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Visited on 09/04/2013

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Never a bad meal here. It's been about a year since last visit. Another excellent meal. Had the jiachang doufu, bullfrog ganguo, and spare ribs. The ribs were not as meaty as I would like, but the bullfrog was really really good, surprisingly! Paired with dead guy ales--total winner.

Posted from the City Weekend iPhone app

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  • shanghaiexpatchina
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Visited on 08/04/2013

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My friend brought me here for Sichuan food one evening knowing how much i like spicy food, may not be the most authentic or the spiciest but the food is still delicious and i thought very good value.

One tip is not to sit beside the door as whilst there is no smoking at the tables you are allowed to smoke around the bar.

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  • msmaxime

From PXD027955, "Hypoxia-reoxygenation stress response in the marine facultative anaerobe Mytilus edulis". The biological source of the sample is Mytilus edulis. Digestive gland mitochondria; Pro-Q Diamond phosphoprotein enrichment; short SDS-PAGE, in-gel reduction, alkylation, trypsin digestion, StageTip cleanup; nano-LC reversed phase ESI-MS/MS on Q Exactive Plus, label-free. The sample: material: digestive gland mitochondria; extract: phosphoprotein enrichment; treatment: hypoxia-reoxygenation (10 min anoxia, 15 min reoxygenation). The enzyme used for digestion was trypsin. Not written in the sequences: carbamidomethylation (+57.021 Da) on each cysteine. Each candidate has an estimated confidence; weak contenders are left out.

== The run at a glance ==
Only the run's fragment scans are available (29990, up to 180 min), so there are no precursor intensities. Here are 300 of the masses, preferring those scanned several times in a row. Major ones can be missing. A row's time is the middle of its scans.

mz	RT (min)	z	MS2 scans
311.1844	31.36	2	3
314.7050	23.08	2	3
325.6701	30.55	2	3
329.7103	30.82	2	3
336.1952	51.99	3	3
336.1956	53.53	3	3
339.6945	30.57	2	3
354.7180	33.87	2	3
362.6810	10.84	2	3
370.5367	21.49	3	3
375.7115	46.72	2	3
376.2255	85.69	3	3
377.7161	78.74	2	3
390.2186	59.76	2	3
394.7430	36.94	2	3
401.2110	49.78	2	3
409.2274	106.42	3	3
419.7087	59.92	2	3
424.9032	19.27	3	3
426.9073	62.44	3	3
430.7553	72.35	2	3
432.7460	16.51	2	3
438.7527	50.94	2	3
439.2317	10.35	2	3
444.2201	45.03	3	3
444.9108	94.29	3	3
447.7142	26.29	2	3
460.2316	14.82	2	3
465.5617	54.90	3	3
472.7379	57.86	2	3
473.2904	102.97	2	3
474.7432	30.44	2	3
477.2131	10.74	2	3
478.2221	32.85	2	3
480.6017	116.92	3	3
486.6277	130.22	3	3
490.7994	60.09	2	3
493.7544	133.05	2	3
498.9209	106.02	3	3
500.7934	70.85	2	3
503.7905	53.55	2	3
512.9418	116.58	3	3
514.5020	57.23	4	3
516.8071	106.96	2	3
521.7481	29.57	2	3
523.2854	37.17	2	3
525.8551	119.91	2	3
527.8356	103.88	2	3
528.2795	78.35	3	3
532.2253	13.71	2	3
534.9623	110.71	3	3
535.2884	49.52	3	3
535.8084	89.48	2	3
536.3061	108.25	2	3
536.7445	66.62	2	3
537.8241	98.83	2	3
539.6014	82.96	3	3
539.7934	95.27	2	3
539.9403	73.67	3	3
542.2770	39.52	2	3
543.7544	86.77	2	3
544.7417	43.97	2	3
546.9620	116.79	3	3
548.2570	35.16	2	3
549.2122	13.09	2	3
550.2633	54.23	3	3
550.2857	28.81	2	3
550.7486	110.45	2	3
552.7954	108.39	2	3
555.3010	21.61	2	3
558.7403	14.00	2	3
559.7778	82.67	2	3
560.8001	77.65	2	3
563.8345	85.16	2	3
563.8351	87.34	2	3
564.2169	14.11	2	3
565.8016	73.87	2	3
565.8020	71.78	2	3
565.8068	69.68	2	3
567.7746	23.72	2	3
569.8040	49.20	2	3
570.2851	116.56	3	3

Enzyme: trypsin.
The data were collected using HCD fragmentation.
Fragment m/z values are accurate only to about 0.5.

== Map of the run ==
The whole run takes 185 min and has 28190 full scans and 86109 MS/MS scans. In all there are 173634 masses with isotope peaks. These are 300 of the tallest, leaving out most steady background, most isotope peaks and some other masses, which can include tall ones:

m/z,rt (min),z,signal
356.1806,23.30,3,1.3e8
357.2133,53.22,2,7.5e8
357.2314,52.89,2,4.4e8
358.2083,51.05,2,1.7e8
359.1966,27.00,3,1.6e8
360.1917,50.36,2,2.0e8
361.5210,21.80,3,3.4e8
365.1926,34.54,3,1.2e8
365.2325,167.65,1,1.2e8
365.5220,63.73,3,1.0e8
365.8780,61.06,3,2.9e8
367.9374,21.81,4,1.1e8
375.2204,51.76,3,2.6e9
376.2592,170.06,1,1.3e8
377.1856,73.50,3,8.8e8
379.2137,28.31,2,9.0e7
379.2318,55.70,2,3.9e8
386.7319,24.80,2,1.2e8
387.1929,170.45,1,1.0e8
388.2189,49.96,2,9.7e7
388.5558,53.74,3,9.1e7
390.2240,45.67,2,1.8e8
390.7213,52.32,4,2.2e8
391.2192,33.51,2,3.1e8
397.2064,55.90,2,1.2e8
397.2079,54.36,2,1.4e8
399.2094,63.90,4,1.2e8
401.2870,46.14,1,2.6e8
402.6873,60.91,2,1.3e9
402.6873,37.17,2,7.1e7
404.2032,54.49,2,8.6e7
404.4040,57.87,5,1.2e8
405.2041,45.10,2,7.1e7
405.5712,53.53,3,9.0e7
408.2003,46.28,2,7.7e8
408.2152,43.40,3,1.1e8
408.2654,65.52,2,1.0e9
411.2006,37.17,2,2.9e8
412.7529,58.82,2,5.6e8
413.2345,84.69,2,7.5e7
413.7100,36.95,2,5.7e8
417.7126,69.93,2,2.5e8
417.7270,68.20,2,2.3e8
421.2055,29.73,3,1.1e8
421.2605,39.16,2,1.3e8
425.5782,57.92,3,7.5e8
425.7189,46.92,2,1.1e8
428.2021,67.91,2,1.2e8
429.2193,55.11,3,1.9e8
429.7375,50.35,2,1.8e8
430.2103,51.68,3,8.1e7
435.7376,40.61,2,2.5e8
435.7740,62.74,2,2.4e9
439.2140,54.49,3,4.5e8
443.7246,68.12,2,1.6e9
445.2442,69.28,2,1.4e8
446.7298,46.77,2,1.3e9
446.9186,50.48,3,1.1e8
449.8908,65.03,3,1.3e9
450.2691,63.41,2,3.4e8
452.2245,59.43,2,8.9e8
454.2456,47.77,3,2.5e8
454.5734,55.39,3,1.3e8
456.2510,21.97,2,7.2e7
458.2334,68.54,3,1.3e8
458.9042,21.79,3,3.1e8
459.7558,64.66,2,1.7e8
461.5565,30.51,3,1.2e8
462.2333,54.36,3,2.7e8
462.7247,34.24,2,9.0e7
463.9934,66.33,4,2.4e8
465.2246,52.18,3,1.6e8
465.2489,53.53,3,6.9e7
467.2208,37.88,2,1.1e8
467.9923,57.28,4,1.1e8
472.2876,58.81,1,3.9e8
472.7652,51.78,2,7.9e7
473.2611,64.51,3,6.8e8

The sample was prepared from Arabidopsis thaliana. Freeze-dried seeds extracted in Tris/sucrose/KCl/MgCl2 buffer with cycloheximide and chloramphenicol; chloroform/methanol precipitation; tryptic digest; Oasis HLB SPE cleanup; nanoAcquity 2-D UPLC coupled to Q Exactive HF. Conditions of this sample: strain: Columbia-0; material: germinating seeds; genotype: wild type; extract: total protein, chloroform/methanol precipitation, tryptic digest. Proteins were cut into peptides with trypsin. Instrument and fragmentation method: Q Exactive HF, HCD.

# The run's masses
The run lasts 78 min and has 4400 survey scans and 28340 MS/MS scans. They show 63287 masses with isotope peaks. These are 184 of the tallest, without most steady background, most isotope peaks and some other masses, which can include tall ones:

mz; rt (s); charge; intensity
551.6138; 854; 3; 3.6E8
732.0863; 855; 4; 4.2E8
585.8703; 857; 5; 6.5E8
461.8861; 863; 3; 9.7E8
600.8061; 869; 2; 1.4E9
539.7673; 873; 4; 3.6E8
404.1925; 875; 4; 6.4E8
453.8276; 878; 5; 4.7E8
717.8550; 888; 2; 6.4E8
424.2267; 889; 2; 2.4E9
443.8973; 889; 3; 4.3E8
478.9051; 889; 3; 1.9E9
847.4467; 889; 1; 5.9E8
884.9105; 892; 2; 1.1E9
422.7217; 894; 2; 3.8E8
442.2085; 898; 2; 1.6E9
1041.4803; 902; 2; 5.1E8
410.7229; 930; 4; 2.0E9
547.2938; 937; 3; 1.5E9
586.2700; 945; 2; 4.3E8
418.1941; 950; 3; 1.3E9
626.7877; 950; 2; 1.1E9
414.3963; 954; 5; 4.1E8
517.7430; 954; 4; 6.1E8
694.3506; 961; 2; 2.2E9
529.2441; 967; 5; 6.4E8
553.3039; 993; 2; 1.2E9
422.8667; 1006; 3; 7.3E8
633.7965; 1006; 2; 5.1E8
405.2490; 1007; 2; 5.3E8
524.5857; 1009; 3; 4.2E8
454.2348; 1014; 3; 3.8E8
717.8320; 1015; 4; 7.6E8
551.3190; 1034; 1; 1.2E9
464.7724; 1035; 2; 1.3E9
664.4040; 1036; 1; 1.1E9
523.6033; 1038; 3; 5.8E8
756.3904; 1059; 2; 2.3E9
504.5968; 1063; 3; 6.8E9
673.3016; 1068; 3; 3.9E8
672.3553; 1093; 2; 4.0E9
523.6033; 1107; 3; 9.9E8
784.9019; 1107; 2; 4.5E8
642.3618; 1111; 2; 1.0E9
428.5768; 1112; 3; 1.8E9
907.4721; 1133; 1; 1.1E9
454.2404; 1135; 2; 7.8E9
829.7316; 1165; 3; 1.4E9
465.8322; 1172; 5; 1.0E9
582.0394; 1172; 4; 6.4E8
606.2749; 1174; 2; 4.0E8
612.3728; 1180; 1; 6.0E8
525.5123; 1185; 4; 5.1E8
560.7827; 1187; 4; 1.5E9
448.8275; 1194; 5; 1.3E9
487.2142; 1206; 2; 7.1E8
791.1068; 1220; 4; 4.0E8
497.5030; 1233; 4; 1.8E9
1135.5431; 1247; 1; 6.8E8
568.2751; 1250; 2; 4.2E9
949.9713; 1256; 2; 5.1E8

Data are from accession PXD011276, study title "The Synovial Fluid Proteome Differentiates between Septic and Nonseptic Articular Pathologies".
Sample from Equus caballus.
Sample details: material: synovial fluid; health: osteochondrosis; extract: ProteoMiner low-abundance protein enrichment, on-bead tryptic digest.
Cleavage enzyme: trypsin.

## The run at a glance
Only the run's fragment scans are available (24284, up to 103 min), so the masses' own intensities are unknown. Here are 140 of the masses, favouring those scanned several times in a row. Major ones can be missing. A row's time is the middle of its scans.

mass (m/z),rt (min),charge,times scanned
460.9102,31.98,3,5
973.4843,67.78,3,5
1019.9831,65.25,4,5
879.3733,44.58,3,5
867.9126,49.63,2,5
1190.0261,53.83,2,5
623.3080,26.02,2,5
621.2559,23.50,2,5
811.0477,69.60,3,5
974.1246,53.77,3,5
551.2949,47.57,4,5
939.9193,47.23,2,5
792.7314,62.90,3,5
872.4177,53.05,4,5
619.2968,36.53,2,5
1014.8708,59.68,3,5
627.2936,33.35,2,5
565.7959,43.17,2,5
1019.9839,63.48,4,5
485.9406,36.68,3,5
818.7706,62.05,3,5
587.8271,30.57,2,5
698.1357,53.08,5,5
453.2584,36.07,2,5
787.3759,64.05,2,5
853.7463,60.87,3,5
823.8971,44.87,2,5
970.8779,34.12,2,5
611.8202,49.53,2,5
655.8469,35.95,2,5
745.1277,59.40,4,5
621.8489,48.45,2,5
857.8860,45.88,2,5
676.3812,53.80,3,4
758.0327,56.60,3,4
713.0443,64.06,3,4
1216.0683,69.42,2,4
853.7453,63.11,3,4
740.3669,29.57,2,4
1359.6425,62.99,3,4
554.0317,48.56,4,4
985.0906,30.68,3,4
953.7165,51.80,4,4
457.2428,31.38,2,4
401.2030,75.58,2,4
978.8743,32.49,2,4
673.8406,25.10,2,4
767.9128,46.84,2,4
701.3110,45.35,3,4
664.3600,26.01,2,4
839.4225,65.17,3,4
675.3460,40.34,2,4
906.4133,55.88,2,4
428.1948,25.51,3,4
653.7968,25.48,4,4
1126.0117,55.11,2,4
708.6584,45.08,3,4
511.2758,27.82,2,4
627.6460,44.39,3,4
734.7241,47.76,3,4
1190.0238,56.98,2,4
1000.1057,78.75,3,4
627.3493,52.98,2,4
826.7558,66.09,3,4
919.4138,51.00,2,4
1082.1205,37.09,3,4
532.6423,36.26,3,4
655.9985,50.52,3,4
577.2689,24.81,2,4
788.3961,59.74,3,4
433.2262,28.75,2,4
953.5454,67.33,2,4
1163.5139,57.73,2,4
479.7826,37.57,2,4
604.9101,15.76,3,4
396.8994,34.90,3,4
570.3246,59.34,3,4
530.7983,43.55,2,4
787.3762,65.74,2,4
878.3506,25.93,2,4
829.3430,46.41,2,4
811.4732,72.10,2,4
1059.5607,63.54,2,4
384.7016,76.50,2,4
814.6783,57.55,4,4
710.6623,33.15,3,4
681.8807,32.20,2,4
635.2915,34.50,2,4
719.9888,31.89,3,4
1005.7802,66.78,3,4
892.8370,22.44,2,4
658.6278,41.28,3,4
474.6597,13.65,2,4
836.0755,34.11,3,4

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Visited on 03/07/2013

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Well. What can one say? Besides 'Dragon bowl'. Some mushed up fruit, some juice and way too much Bacardi 151. Delicious. Pass it around the table with straws and it's like college all over again. The food was also just as sinfully delicious. We went in like Romans. Ribs (Oh yes). Ma la Tofu. Potatoes. Prawns with onions. Rice balls stuffed with meat. Duck (although what they gave us was mostly bones, if you pirate style go digging for gold, the meat is worth it.) Green beans. soup. Oh and, did I mention the Dragon bowl? All in all, 7 people, drunkenness, a 1000 rmb bill, full bellies and smiles. GO!